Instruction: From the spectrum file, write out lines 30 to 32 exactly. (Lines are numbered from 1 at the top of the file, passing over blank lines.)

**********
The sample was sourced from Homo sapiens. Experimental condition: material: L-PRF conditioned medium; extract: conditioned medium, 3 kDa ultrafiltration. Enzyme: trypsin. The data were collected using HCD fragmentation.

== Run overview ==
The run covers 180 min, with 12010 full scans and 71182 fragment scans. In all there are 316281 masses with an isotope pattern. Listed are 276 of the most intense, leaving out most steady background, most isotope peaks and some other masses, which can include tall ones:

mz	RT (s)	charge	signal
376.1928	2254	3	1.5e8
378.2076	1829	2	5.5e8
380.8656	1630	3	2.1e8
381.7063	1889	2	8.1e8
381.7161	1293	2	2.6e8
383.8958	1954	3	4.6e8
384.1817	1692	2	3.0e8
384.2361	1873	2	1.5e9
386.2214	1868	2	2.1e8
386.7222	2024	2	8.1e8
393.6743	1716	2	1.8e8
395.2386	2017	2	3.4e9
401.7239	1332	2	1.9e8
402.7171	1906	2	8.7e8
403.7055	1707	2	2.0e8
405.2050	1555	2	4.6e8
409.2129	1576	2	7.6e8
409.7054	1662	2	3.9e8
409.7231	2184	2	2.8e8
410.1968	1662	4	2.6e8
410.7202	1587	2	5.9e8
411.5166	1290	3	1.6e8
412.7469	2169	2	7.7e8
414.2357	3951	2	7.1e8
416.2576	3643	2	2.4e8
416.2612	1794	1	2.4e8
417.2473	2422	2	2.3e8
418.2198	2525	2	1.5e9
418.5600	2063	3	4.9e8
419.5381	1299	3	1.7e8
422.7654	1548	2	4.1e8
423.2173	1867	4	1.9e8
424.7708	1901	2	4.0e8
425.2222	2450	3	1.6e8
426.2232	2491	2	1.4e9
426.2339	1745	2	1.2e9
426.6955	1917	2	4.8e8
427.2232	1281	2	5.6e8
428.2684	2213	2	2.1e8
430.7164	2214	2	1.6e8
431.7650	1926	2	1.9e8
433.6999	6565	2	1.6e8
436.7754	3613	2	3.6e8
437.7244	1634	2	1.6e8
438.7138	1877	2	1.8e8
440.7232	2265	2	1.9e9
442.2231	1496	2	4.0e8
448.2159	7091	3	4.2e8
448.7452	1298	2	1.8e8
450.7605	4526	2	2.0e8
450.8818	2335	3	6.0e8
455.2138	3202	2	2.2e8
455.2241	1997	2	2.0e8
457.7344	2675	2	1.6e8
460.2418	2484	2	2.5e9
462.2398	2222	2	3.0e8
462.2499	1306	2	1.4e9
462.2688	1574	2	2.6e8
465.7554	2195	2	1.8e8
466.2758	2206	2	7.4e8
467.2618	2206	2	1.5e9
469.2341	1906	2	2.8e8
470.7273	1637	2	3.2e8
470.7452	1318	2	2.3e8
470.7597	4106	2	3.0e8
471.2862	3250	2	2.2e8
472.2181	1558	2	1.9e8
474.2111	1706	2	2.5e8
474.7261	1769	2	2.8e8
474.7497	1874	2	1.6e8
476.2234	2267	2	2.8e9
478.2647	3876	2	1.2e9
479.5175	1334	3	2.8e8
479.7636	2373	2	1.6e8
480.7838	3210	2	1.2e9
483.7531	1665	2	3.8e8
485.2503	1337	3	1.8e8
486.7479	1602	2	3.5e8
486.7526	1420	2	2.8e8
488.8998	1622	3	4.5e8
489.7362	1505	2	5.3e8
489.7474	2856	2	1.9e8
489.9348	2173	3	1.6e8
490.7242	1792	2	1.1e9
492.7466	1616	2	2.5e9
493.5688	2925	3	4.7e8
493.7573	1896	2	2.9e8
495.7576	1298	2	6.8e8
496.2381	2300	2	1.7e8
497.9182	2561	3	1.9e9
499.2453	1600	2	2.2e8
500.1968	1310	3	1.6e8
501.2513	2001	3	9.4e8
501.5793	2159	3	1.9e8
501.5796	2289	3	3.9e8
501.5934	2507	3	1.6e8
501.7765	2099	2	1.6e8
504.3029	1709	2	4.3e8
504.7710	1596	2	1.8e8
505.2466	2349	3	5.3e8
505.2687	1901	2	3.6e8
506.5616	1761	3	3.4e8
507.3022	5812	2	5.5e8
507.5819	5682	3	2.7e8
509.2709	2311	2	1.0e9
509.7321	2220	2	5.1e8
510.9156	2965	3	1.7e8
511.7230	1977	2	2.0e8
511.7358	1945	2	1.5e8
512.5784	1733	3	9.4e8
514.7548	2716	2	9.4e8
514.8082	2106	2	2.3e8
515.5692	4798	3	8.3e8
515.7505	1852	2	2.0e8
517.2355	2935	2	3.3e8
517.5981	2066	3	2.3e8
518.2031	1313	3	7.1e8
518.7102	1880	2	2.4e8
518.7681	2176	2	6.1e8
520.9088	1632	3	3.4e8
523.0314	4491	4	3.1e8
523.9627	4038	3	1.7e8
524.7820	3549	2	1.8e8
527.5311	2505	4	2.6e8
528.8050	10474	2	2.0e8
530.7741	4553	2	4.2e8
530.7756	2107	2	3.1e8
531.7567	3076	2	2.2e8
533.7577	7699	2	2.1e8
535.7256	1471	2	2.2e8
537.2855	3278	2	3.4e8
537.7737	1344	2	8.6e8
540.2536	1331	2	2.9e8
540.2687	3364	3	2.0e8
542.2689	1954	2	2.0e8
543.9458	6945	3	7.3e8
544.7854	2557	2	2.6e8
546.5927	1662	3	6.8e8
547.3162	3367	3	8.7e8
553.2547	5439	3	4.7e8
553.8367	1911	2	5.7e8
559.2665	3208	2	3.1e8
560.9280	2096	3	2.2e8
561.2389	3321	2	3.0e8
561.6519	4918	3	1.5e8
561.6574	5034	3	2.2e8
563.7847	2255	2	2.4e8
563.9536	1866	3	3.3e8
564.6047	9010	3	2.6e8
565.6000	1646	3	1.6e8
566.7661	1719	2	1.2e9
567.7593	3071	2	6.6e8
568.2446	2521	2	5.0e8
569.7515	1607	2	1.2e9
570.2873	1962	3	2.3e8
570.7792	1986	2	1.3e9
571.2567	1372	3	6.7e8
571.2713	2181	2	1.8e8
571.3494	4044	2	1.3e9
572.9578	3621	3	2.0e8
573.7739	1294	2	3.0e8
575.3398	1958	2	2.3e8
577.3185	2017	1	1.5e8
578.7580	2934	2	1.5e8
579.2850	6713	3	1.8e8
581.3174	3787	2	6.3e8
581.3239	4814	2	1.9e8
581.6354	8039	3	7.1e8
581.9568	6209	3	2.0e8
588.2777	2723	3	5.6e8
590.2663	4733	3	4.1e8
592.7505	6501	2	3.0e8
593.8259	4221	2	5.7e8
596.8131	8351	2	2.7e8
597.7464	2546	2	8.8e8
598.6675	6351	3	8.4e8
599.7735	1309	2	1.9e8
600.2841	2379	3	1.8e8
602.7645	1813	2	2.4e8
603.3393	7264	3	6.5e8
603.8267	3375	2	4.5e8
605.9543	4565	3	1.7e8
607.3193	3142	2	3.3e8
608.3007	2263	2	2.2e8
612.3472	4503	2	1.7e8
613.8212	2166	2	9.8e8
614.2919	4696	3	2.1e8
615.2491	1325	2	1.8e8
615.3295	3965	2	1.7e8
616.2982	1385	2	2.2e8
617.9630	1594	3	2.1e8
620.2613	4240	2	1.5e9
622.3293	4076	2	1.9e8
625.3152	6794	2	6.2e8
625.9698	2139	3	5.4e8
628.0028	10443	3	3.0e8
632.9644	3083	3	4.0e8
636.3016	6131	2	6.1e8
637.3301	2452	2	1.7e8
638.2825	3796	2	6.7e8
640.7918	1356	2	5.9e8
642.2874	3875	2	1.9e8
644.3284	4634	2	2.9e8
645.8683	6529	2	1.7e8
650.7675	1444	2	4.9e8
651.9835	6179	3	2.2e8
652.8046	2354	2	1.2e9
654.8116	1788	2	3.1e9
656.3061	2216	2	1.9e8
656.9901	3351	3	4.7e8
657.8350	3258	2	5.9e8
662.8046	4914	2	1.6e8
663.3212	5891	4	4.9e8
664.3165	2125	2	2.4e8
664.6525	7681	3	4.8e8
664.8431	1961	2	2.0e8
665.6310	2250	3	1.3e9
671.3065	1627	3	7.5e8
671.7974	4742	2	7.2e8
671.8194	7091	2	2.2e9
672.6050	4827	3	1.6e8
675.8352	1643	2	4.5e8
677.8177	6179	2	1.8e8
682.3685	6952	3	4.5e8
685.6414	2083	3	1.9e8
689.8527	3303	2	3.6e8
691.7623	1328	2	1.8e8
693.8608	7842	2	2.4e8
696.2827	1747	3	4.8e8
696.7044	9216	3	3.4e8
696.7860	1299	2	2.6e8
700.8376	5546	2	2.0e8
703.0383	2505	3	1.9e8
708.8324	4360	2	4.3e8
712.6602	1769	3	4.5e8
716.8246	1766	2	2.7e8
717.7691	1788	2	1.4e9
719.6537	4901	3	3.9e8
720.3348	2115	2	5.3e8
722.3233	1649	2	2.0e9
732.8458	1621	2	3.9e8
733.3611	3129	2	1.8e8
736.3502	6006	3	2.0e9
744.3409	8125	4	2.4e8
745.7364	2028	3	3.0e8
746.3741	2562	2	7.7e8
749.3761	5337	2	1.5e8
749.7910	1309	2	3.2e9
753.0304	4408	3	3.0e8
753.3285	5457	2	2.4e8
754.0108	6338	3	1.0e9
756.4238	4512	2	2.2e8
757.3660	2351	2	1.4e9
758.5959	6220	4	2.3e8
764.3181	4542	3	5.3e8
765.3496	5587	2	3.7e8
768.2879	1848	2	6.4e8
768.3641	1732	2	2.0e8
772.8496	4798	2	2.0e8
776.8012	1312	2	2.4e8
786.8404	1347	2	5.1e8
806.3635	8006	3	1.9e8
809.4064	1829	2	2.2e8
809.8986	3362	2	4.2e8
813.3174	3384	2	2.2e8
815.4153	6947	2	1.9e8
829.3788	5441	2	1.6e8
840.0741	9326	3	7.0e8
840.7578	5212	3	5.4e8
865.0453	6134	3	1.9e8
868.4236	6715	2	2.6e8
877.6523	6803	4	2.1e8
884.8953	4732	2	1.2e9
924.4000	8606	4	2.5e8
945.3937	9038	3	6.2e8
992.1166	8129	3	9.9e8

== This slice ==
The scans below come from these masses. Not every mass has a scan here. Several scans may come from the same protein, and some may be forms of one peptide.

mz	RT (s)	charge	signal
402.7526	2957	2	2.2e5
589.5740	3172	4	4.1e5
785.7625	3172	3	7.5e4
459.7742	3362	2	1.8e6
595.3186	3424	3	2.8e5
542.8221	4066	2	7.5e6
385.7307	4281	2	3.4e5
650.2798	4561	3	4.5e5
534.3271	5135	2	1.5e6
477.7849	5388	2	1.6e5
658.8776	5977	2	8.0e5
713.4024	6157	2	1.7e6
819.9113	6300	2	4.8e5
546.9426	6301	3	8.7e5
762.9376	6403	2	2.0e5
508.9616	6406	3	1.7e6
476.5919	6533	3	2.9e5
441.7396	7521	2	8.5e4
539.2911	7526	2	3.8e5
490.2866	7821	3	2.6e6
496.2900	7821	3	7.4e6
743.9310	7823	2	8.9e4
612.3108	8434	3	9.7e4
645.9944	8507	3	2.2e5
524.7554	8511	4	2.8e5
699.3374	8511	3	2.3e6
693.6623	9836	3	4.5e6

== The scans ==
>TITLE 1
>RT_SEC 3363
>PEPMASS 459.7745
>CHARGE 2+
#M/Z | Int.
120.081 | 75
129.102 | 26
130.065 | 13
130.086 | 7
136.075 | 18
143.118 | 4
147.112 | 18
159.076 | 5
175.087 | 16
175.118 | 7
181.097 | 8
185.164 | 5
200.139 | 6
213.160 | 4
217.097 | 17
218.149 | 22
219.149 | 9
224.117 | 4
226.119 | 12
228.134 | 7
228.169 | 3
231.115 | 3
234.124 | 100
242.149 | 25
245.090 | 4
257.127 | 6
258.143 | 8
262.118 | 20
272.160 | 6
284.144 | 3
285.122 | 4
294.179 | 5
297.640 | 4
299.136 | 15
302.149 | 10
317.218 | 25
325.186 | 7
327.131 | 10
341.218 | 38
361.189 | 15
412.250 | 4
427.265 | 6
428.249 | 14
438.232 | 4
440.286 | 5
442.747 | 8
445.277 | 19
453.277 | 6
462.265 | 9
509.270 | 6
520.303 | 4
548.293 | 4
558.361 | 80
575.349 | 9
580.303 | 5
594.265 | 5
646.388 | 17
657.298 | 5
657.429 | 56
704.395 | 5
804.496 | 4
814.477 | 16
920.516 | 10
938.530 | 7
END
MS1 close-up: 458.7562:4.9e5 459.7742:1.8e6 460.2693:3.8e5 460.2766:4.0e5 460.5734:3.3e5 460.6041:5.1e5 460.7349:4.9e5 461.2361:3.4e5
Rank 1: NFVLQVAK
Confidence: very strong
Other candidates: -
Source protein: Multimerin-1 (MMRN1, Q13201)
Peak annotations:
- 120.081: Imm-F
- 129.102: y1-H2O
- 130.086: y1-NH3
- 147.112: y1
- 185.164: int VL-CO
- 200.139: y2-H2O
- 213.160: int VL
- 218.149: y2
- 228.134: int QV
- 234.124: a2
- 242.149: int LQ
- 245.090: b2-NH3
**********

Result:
416.2612	1794	1	2.4e8
417.2473	2422	2	2.3e8
418.2198	2525	2	1.5e9